Viro defuncto, ad prædictam Oblatarum domum con
volans, nudis pedibus, fune ad collum alligato, humi prostrata, multis cum lacrymis earum numero adscribi suppliciter postulavit. Voti compos facta, licet esset omnium mater, non alio tamen quam ancillæ, vilissimæque feminæ, et immunditiæ vasculi titulo gloriabatur. Quam vilem sui existimationem, et verbo declaravit, et exemplo. Sæpe enim e suburbana vinea revertens, et lignorum fascem proprio capiti impositum deferens, vel eisdem onustum agens per Urbem asellum, pauperibus subveniebat, in quos etiam largas eleemosynas erogabat, ægrotantesque in xenodochiis visitans, non corporali tantum cibo, sed salutaribus monitis recreabat. Corpus suum vigiliis, jejuniis, cilicio, ferreo cingulo, crebrisque flagellis, in servitutem redigere jugiter satagebat. Cibum illi semel in die, herbæ et legumina: aqua potum præbuit. Hos tamen corporis cruciatus aliquando confessarii mandato, a cujus ore nutuque pendebat, modice temperavit.
Divina mysteria, præsertim vero Christi Domini Passionem, tanto mentis ardore, tantaque lacrymarum vi contemplabatur, ut præ
House of Oblates, and there, barefooted, with a rope tied round her neck, and prostrate on the ground, she humbly, and with many tears, begged admission. Her petition being granted, she, though mother of the whole community, gloried in calling herself everyone's servant, and a worthless woman, and a vessel of dishonour. She evinced the contempt she had for herself by her conduct, as well as by her expressions. Thus, when returning from a vineyard in the suburbs, she would go through the city, sometimes carrying faggots on her head, sometimes driving an ass laden with them. She looked after, and bestowed abundant alms upon the poor. She visited the sick in the hospitals, and consoled them, not only with corporal food, but with spiritual advice. She was untiring in her endeavours to bring her body into subjection, by watchings, fasting, wearing a hair-shirt and an iron girdle, and by frequent disciplines. Her food, which she took but once in the day, consisted of herbs and pulse, and her only drink was water. But she would somewhat relent in these corporal austerities, as often as she was requested to do so by her confessor, whom she obeyed with the utmost exactitude.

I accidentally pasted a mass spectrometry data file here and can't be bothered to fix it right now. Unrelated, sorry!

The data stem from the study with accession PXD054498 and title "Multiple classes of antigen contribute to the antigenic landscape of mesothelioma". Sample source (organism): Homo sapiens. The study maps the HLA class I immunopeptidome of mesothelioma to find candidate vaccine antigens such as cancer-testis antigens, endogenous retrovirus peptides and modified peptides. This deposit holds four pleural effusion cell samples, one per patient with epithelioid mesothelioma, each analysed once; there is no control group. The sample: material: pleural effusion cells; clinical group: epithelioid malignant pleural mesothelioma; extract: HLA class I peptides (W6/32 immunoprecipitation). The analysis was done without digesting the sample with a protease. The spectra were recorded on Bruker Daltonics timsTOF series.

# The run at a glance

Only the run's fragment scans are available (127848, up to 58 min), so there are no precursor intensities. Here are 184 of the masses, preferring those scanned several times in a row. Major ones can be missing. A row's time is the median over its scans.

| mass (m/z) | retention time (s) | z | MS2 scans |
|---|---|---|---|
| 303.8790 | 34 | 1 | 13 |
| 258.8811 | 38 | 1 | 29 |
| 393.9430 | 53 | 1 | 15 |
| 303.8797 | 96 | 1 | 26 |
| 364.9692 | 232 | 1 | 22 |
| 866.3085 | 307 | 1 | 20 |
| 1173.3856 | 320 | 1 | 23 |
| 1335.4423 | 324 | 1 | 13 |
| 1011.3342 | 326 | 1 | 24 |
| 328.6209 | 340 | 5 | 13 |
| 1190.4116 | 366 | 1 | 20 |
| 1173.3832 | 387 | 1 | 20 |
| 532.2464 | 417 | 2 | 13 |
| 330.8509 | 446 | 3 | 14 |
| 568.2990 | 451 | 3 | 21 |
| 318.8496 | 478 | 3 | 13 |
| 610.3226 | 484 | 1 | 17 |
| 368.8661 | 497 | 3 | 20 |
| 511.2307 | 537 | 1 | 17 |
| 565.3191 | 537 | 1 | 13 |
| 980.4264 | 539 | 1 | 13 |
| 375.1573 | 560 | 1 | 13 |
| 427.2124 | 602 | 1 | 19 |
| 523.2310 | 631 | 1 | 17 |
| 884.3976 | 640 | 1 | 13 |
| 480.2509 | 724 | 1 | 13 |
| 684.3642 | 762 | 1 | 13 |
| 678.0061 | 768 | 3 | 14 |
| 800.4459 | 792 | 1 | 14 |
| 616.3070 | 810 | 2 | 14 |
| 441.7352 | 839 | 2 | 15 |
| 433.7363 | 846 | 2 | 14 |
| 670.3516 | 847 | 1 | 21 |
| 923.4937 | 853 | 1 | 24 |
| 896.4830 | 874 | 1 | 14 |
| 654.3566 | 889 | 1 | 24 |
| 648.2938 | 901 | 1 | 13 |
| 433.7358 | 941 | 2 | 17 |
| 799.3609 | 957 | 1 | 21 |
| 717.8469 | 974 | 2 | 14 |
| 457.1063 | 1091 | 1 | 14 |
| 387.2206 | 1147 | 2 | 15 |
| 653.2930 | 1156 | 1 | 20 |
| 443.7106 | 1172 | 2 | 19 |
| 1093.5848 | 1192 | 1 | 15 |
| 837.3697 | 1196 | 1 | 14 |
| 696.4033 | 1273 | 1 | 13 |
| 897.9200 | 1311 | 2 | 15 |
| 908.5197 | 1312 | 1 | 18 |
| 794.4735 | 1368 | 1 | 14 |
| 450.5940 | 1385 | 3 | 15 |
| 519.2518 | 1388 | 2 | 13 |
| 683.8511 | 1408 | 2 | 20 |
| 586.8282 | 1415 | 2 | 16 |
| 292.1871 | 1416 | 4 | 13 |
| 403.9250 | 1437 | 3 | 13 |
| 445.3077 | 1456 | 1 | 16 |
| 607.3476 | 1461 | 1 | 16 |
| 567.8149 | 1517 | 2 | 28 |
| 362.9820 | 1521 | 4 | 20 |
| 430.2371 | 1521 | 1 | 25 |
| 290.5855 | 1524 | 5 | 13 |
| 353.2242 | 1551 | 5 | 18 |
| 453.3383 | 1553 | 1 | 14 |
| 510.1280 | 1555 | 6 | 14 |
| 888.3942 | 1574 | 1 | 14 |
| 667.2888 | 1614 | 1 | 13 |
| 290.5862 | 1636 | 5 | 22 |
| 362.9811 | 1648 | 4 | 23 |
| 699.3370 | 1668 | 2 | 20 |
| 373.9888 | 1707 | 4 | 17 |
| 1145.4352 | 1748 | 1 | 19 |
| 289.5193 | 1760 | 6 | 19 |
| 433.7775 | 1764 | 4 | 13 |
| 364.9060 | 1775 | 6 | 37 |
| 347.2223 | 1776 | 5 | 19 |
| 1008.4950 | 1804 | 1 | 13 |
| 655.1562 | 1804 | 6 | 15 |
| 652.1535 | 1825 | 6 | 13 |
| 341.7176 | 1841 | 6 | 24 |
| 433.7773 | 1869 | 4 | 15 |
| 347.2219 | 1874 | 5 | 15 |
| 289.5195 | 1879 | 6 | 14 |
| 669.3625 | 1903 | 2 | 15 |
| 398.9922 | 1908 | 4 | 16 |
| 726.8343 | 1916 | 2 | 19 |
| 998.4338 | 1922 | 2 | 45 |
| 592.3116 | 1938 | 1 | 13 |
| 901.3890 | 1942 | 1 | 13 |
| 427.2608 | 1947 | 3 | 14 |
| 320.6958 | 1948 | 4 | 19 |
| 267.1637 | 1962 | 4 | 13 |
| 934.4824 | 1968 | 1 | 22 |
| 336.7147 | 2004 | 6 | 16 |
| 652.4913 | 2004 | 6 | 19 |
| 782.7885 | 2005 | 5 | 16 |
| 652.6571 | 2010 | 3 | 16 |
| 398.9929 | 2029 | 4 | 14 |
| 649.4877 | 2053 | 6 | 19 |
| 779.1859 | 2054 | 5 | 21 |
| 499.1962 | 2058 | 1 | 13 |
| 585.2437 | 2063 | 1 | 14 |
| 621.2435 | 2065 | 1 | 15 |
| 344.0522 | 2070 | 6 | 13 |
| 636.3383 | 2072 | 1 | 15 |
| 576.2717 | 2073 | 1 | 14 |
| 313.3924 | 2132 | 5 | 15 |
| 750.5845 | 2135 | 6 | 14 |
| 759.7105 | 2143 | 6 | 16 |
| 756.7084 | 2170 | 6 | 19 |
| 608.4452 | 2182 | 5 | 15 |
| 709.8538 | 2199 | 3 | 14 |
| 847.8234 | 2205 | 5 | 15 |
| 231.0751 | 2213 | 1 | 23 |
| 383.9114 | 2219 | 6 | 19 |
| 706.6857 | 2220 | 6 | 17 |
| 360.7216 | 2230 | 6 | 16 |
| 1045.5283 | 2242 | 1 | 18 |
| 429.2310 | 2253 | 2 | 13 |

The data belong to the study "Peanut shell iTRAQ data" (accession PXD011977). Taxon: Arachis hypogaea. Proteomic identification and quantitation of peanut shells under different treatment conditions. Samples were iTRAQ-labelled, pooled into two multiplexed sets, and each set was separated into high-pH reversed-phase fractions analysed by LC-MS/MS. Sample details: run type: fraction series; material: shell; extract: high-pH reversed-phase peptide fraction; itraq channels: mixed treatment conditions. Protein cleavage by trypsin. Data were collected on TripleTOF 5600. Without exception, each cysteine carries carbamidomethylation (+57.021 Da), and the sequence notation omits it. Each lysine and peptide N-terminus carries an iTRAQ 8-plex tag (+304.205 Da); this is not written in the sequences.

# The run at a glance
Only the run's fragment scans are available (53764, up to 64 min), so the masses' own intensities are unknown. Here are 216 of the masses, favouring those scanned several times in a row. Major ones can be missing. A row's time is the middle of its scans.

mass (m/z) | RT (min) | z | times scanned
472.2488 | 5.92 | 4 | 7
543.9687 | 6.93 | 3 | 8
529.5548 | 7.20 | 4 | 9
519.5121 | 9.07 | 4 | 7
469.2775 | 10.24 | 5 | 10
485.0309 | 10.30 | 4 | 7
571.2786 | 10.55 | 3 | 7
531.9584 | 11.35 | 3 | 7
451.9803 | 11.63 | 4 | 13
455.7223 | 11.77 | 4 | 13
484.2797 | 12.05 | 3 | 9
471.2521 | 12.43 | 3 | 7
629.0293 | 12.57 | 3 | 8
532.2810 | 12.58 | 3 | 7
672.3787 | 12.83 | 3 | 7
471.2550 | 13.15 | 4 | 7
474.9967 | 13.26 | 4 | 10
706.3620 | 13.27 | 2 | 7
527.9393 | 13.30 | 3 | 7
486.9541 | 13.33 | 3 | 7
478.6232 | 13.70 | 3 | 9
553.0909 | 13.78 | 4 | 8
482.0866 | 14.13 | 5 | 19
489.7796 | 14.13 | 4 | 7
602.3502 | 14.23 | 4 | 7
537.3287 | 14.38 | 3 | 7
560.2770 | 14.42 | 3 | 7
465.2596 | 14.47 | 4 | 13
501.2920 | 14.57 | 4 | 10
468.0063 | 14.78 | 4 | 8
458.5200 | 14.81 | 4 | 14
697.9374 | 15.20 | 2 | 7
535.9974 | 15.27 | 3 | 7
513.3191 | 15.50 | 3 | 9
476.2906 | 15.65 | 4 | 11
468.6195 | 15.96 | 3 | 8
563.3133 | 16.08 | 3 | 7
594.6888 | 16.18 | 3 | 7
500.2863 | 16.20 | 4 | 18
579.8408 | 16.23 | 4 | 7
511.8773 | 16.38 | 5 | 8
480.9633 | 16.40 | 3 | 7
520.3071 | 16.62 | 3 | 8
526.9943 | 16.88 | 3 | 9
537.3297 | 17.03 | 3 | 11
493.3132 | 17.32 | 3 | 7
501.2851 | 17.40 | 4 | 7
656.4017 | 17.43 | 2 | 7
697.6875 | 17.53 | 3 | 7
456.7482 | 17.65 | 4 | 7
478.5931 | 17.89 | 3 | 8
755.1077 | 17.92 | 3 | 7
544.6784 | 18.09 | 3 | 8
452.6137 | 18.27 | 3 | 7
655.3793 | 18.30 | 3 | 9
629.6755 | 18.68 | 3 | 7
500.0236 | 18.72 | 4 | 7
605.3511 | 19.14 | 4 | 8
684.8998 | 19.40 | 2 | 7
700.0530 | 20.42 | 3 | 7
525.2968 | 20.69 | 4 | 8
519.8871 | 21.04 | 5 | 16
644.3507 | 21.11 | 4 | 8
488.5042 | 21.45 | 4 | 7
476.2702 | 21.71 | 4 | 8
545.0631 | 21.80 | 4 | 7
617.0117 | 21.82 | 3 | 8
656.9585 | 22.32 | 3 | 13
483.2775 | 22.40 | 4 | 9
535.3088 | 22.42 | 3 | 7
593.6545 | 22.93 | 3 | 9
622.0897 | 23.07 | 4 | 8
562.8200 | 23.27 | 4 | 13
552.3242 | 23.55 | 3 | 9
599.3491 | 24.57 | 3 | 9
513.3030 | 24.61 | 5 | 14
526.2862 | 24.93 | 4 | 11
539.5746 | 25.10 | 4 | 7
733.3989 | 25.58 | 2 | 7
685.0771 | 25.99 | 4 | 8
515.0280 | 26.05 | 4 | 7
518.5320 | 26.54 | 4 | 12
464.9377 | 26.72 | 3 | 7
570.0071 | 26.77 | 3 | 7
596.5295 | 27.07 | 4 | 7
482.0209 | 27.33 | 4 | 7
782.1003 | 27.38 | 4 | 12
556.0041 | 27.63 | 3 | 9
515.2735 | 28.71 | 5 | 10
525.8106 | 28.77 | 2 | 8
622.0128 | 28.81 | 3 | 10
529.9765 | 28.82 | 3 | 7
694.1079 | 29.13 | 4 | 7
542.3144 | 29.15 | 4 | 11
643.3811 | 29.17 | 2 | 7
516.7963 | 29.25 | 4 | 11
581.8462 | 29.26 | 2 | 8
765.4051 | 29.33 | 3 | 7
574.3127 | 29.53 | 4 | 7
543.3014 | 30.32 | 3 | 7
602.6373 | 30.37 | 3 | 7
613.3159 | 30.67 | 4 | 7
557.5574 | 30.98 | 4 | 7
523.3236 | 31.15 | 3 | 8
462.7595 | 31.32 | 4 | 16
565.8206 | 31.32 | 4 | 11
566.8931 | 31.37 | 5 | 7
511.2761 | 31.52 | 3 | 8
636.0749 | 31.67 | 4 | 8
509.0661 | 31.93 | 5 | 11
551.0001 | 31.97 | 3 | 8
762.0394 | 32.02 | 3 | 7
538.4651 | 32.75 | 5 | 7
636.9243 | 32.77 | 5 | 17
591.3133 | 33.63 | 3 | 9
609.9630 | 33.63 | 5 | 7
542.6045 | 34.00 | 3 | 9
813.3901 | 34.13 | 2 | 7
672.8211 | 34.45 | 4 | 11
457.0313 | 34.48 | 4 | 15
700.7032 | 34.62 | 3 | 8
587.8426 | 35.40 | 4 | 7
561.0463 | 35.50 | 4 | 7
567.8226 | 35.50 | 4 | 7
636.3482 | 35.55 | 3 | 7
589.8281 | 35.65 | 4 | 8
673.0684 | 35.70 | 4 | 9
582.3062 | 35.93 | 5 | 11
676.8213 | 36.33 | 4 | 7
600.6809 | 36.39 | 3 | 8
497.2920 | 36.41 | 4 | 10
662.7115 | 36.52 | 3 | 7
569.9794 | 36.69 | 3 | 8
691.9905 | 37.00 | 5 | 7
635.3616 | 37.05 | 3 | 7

Her contemplation of the divine mysteries, and especially of the Passion, was made with such intense fervour and abundance of tears, that she